Categories: General Date: Jun 1, 2011 Title: After a Disaster, Junk becomes a ChallengellThe disaster within the disaster
After a disaster, junk donations become a challenge
A recent article in the Associated Press addressed the issue of donations coming in for victims of the recent tornados. Most people want to help anyway they can. Human suffering gets us everytime and our very souls cry out to help. But, what we want to give and what is needed doesn’t always line up.
According to the AP article, agencies are still encouraging people to send items like cleaning supplies or cash donations that can be used to cover operating expenses or handed out to victims. But with storage space scarce they can't handle any more used toys or cast-off clothing.
"That becomes the disaster within the disaster," said Salvation Army spokesman Mark Jones. "When people make those mass donations ... it causes the community to be overrun with them and have to deal with that in addition to the storm damage." They have warehouses full of donations, but too many of those items are broken toys, dirty stuffed animals and used underwear that has to be thrown in the trash.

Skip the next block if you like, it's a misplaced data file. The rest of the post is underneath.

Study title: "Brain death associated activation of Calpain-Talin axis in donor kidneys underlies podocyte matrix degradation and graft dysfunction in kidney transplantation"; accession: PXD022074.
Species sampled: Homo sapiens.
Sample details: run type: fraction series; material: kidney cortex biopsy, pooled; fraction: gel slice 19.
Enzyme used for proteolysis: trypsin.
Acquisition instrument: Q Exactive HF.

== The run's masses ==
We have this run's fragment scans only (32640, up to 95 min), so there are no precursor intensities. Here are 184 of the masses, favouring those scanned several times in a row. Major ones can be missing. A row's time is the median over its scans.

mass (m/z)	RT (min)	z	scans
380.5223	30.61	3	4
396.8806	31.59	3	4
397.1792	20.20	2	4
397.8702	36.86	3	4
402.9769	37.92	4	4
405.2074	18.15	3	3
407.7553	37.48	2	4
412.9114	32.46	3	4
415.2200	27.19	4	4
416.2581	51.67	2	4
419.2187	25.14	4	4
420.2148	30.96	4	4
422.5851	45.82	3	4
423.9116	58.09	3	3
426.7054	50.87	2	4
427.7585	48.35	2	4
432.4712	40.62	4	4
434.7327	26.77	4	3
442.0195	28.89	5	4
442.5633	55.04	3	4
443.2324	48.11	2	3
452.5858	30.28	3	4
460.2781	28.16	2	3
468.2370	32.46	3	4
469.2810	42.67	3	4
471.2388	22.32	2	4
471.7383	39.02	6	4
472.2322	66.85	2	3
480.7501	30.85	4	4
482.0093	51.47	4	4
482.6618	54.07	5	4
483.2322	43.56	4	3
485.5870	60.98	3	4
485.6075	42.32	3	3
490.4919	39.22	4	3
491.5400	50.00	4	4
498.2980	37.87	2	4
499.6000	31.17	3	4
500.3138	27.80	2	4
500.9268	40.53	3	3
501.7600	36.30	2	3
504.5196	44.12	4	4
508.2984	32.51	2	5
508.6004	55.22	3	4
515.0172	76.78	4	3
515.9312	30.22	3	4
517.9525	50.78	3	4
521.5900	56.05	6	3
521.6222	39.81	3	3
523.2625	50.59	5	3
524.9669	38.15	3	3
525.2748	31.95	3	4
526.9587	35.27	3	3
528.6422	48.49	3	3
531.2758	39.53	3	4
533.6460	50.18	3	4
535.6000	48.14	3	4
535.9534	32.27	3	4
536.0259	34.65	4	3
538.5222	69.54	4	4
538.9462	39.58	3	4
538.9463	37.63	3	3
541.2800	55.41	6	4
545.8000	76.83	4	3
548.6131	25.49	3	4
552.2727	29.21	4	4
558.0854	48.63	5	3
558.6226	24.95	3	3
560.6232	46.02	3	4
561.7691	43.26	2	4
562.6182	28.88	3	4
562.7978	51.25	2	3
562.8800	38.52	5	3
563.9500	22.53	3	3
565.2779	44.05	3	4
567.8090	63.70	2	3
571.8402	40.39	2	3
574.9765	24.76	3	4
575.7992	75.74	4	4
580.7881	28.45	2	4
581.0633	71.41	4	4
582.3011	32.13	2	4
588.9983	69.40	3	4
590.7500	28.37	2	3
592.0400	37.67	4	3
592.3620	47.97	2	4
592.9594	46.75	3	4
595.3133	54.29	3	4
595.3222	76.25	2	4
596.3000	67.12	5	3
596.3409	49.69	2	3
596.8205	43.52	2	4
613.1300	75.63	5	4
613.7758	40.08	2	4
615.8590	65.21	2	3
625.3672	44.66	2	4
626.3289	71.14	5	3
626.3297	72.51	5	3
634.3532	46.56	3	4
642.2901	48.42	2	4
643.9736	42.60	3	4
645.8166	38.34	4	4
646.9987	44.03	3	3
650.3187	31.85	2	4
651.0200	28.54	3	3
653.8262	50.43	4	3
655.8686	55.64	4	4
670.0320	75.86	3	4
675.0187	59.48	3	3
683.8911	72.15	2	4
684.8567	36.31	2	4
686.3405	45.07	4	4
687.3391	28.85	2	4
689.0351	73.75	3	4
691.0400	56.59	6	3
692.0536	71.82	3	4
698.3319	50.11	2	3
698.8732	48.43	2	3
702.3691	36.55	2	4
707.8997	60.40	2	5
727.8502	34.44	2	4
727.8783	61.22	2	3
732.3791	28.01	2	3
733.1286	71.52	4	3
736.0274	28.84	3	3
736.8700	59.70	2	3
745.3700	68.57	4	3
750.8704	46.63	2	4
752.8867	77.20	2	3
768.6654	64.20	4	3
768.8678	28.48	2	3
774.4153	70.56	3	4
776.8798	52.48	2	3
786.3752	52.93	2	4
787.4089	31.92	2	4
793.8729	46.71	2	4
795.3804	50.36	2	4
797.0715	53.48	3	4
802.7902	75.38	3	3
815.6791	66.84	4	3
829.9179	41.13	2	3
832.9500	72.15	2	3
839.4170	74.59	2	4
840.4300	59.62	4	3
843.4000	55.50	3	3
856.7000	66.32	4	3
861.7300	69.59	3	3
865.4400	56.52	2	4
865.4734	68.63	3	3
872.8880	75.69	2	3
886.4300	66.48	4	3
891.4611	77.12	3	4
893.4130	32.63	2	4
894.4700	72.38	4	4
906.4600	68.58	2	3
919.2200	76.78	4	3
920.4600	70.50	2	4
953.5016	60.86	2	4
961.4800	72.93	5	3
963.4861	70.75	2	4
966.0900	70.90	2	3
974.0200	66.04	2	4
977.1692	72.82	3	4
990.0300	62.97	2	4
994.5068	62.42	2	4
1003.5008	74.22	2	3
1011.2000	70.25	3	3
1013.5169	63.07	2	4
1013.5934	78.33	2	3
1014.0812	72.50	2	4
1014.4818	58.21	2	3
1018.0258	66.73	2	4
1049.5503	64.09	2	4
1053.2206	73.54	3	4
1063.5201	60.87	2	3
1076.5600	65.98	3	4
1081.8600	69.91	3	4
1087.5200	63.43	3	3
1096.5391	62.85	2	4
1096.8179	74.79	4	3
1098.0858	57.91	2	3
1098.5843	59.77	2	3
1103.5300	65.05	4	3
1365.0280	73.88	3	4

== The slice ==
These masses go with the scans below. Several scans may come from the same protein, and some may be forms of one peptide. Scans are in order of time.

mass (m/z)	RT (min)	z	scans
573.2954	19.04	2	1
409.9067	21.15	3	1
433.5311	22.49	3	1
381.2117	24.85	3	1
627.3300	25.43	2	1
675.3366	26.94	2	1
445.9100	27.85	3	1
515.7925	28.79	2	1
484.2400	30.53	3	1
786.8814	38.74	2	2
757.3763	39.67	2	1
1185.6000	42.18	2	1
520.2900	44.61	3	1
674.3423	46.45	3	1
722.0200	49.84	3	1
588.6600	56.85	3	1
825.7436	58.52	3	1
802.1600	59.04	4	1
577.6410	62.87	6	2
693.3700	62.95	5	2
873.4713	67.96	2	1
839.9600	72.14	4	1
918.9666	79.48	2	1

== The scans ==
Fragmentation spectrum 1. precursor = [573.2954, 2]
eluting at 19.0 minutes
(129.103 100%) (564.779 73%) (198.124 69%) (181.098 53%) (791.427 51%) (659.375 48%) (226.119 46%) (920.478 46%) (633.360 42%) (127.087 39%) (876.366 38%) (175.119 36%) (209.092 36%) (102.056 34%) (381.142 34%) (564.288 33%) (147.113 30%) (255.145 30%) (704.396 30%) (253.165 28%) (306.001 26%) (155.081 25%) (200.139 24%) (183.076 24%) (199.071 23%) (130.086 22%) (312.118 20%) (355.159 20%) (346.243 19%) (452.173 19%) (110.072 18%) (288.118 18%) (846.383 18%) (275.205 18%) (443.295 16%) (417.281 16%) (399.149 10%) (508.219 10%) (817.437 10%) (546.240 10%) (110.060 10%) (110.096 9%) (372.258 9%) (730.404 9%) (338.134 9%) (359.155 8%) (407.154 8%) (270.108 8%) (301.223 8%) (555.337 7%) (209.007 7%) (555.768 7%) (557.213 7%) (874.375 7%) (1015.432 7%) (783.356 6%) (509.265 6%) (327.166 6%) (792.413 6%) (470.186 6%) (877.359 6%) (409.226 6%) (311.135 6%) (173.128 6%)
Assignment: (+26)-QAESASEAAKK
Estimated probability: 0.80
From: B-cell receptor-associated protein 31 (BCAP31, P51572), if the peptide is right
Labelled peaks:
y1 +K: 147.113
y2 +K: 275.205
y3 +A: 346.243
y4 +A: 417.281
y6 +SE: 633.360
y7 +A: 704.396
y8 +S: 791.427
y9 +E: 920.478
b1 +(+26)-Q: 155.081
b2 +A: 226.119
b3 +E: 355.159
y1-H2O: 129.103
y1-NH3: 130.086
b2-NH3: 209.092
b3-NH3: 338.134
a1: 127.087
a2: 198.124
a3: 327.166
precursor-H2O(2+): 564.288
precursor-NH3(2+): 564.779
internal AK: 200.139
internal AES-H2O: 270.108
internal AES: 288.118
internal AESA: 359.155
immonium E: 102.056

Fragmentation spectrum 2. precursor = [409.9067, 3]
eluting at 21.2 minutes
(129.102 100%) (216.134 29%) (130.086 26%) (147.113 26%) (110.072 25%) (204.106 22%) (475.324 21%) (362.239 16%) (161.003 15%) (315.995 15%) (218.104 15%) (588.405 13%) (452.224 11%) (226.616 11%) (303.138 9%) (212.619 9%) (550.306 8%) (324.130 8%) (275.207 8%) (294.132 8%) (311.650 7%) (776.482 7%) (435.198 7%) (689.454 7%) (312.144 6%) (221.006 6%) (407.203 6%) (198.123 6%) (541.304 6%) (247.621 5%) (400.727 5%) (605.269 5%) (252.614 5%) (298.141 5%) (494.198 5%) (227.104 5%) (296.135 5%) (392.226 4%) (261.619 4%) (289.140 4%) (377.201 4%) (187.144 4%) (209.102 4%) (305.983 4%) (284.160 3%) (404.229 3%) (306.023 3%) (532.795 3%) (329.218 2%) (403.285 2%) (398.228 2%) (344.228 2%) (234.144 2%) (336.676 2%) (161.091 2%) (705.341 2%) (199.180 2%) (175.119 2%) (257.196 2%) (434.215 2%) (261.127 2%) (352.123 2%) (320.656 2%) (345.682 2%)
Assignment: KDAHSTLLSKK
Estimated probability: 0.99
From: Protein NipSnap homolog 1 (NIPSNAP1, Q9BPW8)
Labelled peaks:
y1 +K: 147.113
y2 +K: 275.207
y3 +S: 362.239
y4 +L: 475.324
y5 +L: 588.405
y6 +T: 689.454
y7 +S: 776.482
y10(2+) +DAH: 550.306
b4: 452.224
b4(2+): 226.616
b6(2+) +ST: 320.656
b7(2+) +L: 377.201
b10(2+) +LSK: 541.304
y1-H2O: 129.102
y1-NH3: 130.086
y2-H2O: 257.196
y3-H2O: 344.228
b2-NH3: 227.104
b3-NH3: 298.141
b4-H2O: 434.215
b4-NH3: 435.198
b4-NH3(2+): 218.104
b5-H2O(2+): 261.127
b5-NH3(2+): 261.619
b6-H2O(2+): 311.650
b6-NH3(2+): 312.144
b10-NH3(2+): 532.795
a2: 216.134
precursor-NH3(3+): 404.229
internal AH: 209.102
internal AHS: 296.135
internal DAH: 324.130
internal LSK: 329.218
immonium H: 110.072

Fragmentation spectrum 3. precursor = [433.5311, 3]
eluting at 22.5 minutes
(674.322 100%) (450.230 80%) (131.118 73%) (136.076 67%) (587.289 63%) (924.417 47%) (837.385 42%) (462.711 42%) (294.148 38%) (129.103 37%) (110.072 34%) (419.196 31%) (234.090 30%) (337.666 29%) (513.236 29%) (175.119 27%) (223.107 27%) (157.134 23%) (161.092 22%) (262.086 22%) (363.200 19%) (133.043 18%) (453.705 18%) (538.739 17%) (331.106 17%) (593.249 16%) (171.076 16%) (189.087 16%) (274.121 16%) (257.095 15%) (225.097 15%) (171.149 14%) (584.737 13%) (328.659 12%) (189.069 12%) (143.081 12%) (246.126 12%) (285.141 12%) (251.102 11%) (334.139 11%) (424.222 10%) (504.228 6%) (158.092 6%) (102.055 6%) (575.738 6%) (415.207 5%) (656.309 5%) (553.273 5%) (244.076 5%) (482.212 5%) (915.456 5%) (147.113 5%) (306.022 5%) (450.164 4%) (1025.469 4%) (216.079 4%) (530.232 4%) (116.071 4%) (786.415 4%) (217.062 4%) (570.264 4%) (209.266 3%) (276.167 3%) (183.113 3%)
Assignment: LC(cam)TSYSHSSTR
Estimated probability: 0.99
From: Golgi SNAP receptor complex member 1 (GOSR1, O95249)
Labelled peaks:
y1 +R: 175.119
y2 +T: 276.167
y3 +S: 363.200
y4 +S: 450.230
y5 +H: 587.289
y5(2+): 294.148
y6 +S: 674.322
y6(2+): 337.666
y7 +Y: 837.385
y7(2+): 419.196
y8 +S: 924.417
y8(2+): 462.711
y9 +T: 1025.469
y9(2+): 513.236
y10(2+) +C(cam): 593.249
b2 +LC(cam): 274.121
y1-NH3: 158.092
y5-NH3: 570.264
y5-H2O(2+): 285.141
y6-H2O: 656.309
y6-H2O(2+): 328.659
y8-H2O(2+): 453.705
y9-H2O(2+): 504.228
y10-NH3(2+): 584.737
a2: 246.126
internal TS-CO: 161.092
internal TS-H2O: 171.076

What is really needed? New underwear, nonperishable foods, pet food and sports drinks. Toiletry items and paper goods. Cleaning supplies & laundry detergent. No clothing. Clothing is best taken to those that know how to handle it. They get it to the victims as the requests come in.
OFH Clothing for a Cause in Powder Springs works well with the disaster trained staff at McEachern UMC. They take in the clothing, sort it and are ready for the requests. Yes, some items may end up on the sale floor but that item is sold and then the money goes to helping all kinds of people finding themselves homeless.
“People can be very giving and we love that” says Linda Lipp Executive Director. They need to trust us to handle getting clothing to people in need. We process over $400,000 worth of clothing each year. Only about 20% actually stays in the store. The rest goes out to ministries and relief efforts.